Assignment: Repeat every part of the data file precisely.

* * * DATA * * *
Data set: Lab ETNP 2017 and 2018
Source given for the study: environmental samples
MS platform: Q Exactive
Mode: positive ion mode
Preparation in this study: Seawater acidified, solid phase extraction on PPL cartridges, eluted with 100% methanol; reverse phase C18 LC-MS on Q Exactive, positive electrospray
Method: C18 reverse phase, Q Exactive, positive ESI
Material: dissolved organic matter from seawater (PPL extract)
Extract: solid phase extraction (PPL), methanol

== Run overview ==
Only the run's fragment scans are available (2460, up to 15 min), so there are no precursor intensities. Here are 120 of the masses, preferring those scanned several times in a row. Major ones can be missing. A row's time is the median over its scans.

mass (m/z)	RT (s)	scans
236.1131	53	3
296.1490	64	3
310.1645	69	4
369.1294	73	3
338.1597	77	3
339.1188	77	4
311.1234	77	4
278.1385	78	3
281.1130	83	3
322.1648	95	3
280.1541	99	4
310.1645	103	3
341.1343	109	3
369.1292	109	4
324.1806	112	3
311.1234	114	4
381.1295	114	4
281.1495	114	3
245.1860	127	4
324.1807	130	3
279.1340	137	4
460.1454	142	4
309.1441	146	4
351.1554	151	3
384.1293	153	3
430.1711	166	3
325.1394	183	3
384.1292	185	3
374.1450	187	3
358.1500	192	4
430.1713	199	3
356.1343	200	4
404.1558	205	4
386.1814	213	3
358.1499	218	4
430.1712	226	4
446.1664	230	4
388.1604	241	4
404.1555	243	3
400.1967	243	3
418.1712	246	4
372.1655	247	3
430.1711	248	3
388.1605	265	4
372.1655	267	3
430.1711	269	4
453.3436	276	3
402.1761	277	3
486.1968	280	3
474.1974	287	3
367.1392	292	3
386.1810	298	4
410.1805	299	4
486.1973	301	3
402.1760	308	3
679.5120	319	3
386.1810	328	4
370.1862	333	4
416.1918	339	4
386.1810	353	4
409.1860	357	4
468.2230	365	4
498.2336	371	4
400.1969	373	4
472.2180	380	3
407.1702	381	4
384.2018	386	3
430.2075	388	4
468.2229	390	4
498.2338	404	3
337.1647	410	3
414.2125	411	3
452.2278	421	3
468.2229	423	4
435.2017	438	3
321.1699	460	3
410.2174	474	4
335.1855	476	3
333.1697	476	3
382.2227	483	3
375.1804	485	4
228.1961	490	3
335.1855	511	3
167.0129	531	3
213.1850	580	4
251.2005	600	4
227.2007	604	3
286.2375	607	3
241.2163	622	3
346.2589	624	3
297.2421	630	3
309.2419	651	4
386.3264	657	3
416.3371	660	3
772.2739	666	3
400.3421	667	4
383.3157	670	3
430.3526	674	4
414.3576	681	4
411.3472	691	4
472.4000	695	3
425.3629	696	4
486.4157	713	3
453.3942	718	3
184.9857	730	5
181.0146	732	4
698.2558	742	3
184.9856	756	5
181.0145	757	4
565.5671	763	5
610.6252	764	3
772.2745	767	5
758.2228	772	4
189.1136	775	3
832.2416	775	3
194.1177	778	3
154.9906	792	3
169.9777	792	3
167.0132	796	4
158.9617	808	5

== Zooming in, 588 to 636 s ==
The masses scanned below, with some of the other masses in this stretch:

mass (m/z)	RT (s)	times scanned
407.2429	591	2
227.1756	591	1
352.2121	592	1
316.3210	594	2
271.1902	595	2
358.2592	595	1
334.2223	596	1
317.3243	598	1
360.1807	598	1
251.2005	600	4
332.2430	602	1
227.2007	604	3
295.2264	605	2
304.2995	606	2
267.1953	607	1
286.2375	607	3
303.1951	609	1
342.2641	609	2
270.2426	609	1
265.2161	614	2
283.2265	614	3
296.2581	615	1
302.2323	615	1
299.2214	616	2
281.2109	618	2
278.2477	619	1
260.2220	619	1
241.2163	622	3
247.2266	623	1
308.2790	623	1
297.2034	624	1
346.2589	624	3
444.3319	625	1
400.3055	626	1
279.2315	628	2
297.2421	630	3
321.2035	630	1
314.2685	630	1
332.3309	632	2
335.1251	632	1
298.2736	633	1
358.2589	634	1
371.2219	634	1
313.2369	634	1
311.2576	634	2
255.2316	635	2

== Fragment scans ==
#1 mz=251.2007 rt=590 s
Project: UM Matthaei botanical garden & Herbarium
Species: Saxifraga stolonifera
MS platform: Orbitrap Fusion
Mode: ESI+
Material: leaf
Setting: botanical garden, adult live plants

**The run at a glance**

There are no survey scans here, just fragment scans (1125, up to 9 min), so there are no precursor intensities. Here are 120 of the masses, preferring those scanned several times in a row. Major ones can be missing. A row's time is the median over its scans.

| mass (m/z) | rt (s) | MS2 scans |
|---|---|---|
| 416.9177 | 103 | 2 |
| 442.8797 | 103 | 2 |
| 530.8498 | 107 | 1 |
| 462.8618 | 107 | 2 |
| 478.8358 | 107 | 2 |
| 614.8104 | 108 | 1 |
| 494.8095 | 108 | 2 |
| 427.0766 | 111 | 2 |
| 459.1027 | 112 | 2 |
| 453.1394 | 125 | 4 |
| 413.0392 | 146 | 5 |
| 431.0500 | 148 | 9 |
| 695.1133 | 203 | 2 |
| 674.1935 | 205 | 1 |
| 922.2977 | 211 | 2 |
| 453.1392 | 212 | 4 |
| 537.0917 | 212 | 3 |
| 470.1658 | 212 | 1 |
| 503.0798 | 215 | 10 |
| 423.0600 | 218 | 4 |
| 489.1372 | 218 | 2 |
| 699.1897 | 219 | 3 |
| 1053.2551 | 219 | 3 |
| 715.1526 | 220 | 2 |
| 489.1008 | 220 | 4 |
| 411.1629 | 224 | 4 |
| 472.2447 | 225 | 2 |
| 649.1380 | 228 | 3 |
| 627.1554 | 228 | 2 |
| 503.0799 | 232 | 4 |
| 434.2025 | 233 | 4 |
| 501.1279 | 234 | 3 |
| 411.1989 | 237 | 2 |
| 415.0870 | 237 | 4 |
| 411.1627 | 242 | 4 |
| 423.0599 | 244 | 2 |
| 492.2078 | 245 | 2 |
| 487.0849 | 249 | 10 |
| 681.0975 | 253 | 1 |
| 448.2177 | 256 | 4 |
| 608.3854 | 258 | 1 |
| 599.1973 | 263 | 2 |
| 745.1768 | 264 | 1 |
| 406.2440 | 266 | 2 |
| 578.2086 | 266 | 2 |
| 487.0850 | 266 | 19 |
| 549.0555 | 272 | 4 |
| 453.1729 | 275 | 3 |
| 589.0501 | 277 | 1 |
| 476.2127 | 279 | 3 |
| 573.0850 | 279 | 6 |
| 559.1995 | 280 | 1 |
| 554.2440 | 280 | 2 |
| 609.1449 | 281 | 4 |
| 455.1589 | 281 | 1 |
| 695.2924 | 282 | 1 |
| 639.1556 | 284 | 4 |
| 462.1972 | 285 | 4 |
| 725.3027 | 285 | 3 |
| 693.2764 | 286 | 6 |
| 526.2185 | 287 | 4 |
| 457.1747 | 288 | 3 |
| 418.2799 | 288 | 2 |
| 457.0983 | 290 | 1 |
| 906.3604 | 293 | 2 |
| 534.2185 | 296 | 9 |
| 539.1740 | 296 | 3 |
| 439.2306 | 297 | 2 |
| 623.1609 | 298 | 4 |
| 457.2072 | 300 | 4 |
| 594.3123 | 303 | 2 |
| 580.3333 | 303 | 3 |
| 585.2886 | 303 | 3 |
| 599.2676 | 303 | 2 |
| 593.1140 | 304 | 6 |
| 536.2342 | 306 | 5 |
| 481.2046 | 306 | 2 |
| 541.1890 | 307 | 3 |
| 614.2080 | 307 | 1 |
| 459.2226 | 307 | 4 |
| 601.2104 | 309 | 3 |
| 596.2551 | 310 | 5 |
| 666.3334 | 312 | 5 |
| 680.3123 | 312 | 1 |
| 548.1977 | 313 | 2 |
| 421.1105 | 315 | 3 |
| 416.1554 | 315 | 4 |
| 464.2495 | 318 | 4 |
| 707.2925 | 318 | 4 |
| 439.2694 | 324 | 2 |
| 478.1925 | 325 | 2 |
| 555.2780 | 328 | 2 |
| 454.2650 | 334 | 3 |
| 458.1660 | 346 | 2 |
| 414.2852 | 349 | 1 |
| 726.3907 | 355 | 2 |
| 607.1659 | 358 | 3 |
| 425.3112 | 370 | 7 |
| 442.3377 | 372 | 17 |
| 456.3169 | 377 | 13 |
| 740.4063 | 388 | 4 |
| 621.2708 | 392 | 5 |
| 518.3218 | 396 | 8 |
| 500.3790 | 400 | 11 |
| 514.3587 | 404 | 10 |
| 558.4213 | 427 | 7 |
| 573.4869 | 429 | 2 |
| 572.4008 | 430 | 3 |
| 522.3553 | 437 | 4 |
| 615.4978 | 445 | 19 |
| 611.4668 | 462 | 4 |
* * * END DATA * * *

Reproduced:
Data set: Lab ETNP 2017 and 2018
Source given for the study: environmental samples
MS platform: Q Exactive
Mode: positive ion mode
Preparation in this study: Seawater acidified, solid phase extraction on PPL cartridges, eluted with 100% methanol; reverse phase C18 LC-MS on Q Exactive, positive electrospray
Method: C18 reverse phase, Q Exactive, positive ESI
Material: dissolved organic matter from seawater (PPL extract)
Extract: solid phase extraction (PPL), methanol

== Run overview ==
Only the run's fragment scans are available (2460, up to 15 min), so there are no precursor intensities. Here are 120 of the masses, preferring those scanned several times in a row. Major ones can be missing. A row's time is the median over its scans.

mass (m/z)	RT (s)	scans
236.1131	53	3
296.1490	64	3
310.1645	69	4
369.1294	73	3
338.1597	77	3
339.1188	77	4
311.1234	77	4
278.1385	78	3
281.1130	83	3
322.1648	95	3
280.1541	99	4
310.1645	103	3
341.1343	109	3
369.1292	109	4
324.1806	112	3
311.1234	114	4
381.1295	114	4
281.1495	114	3
245.1860	127	4
324.1807	130	3
279.1340	137	4
460.1454	142	4
309.1441	146	4
351.1554	151	3
384.1293	153	3
430.1711	166	3
325.1394	183	3
384.1292	185	3
374.1450	187	3
358.1500	192	4
430.1713	199	3
356.1343	200	4
404.1558	205	4
386.1814	213	3
358.1499	218	4
430.1712	226	4
446.1664	230	4
388.1604	241	4
404.1555	243	3
400.1967	243	3
418.1712	246	4
372.1655	247	3
430.1711	248	3
388.1605	265	4
372.1655	267	3
430.1711	269	4
453.3436	276	3
402.1761	277	3
486.1968	280	3
474.1974	287	3
367.1392	292	3
386.1810	298	4
410.1805	299	4
486.1973	301	3
402.1760	308	3
679.5120	319	3
386.1810	328	4
370.1862	333	4
416.1918	339	4
386.1810	353	4
409.1860	357	4
468.2230	365	4
498.2336	371	4
400.1969	373	4
472.2180	380	3
407.1702	381	4
384.2018	386	3
430.2075	388	4
468.2229	390	4
498.2338	404	3
337.1647	410	3
414.2125	411	3
452.2278	421	3
468.2229	423	4
435.2017	438	3
321.1699	460	3
410.2174	474	4
335.1855	476	3
333.1697	476	3
382.2227	483	3
375.1804	485	4
228.1961	490	3
335.1855	511	3
167.0129	531	3
213.1850	580	4
251.2005	600	4
227.2007	604	3
286.2375	607	3
241.2163	622	3
346.2589	624	3
297.2421	630	3
309.2419	651	4
386.3264	657	3
416.3371	660	3
772.2739	666	3
400.3421	667	4
383.3157	670	3
430.3526	674	4
414.3576	681	4
411.3472	691	4
472.4000	695	3
425.3629	696	4
486.4157	713	3
453.3942	718	3
184.9857	730	5
181.0146	732	4
698.2558	742	3
184.9856	756	5
181.0145	757	4
565.5671	763	5
610.6252	764	3
772.2745	767	5
758.2228	772	4
189.1136	775	3
832.2416	775	3
194.1177	778	3
154.9906	792	3
169.9777	792	3
167.0132	796	4
158.9617	808	5

== Zooming in, 588 to 636 s ==
The masses scanned below, with some of the other masses in this stretch:

mass (m/z)	RT (s)	times scanned
407.2429	591	2
227.1756	591	1
352.2121	592	1
316.3210	594	2
271.1902	595	2
358.2592	595	1
334.2223	596	1
317.3243	598	1
360.1807	598	1
251.2005	600	4
332.2430	602	1
227.2007	604	3
295.2264	605	2
304.2995	606	2
267.1953	607	1
286.2375	607	3
303.1951	609	1
342.2641	609	2
270.2426	609	1
265.2161	614	2
283.2265	614	3
296.2581	615	1
302.2323	615	1
299.2214	616	2
281.2109	618	2
278.2477	619	1
260.2220	619	1
241.2163	622	3
247.2266	623	1
308.2790	623	1
297.2034	624	1
346.2589	624	3
444.3319	625	1
400.3055	626	1
279.2315	628	2
297.2421	630	3
321.2035	630	1
314.2685	630	1
332.3309	632	2
335.1251	632	1
298.2736	633	1
358.2589	634	1
371.2219	634	1
313.2369	634	1
311.2576	634	2
255.2316	635	2

== Fragment scans ==
#1 mz=251.2007 rt=590 s
Project: UM Matthaei botanical garden & Herbarium
Species: Saxifraga stolonifera
MS platform: Orbitrap Fusion
Mode: ESI+
Material: leaf
Setting: botanical garden, adult live plants

**The run at a glance**

There are no survey scans here, just fragment scans (1125, up to 9 min), so there are no precursor intensities. Here are 120 of the masses, preferring those scanned several times in a row. Major ones can be missing. A row's time is the median over its scans.

| mass (m/z) | rt (s) | MS2 scans |
|---|---|---|
| 416.9177 | 103 | 2 |
| 442.8797 | 103 | 2 |
| 530.8498 | 107 | 1 |
| 462.8618 | 107 | 2 |
| 478.8358 | 107 | 2 |
| 614.8104 | 108 | 1 |
| 494.8095 | 108 | 2 |
| 427.0766 | 111 | 2 |
| 459.1027 | 112 | 2 |
| 453.1394 | 125 | 4 |
| 413.0392 | 146 | 5 |
| 431.0500 | 148 | 9 |
| 695.1133 | 203 | 2 |
| 674.1935 | 205 | 1 |
| 922.2977 | 211 | 2 |
| 453.1392 | 212 | 4 |
| 537.0917 | 212 | 3 |
| 470.1658 | 212 | 1 |
| 503.0798 | 215 | 10 |
| 423.0600 | 218 | 4 |
| 489.1372 | 218 | 2 |
| 699.1897 | 219 | 3 |
| 1053.2551 | 219 | 3 |
| 715.1526 | 220 | 2 |
| 489.1008 | 220 | 4 |
| 411.1629 | 224 | 4 |
| 472.2447 | 225 | 2 |
| 649.1380 | 228 | 3 |
| 627.1554 | 228 | 2 |
| 503.0799 | 232 | 4 |
| 434.2025 | 233 | 4 |
| 501.1279 | 234 | 3 |
| 411.1989 | 237 | 2 |
| 415.0870 | 237 | 4 |
| 411.1627 | 242 | 4 |
| 423.0599 | 244 | 2 |
| 492.2078 | 245 | 2 |
| 487.0849 | 249 | 10 |
| 681.0975 | 253 | 1 |
| 448.2177 | 256 | 4 |
| 608.3854 | 258 | 1 |
| 599.1973 | 263 | 2 |
| 745.1768 | 264 | 1 |
| 406.2440 | 266 | 2 |
| 578.2086 | 266 | 2 |
| 487.0850 | 266 | 19 |
| 549.0555 | 272 | 4 |
| 453.1729 | 275 | 3 |
| 589.0501 | 277 | 1 |
| 476.2127 | 279 | 3 |
| 573.0850 | 279 | 6 |
| 559.1995 | 280 | 1 |
| 554.2440 | 280 | 2 |
| 609.1449 | 281 | 4 |
| 455.1589 | 281 | 1 |
| 695.2924 | 282 | 1 |
| 639.1556 | 284 | 4 |
| 462.1972 | 285 | 4 |
| 725.3027 | 285 | 3 |
| 693.2764 | 286 | 6 |
| 526.2185 | 287 | 4 |
| 457.1747 | 288 | 3 |
| 418.2799 | 288 | 2 |
| 457.0983 | 290 | 1 |
| 906.3604 | 293 | 2 |
| 534.2185 | 296 | 9 |
| 539.1740 | 296 | 3 |
| 439.2306 | 297 | 2 |
| 623.1609 | 298 | 4 |
| 457.2072 | 300 | 4 |
| 594.3123 | 303 | 2 |
| 580.3333 | 303 | 3 |
| 585.2886 | 303 | 3 |
| 599.2676 | 303 | 2 |
| 593.1140 | 304 | 6 |
| 536.2342 | 306 | 5 |
| 481.2046 | 306 | 2 |
| 541.1890 | 307 | 3 |
| 614.2080 | 307 | 1 |
| 459.2226 | 307 | 4 |
| 601.2104 | 309 | 3 |
| 596.2551 | 310 | 5 |
| 666.3334 | 312 | 5 |
| 680.3123 | 312 | 1 |
| 548.1977 | 313 | 2 |
| 421.1105 | 315 | 3 |
| 416.1554 | 315 | 4 |
| 464.2495 | 318 | 4 |
| 707.2925 | 318 | 4 |
| 439.2694 | 324 | 2 |
| 478.1925 | 325 | 2 |
| 555.2780 | 328 | 2 |
| 454.2650 | 334 | 3 |
| 458.1660 | 346 | 2 |
| 414.2852 | 349 | 1 |
| 726.3907 | 355 | 2 |
| 607.1659 | 358 | 3 |
| 425.3112 | 370 | 7 |
| 442.3377 | 372 | 17 |
| 456.3169 | 377 | 13 |
| 740.4063 | 388 | 4 |
| 621.2708 | 392 | 5 |
| 518.3218 | 396 | 8 |
| 500.3790 | 400 | 11 |
| 514.3587 | 404 | 10 |
| 558.4213 | 427 | 7 |
| 573.4869 | 429 | 2 |
| 572.4008 | 430 | 3 |
| 522.3553 | 437 | 4 |
| 615.4978 | 445 | 19 |
| 611.4668 | 462 | 4 |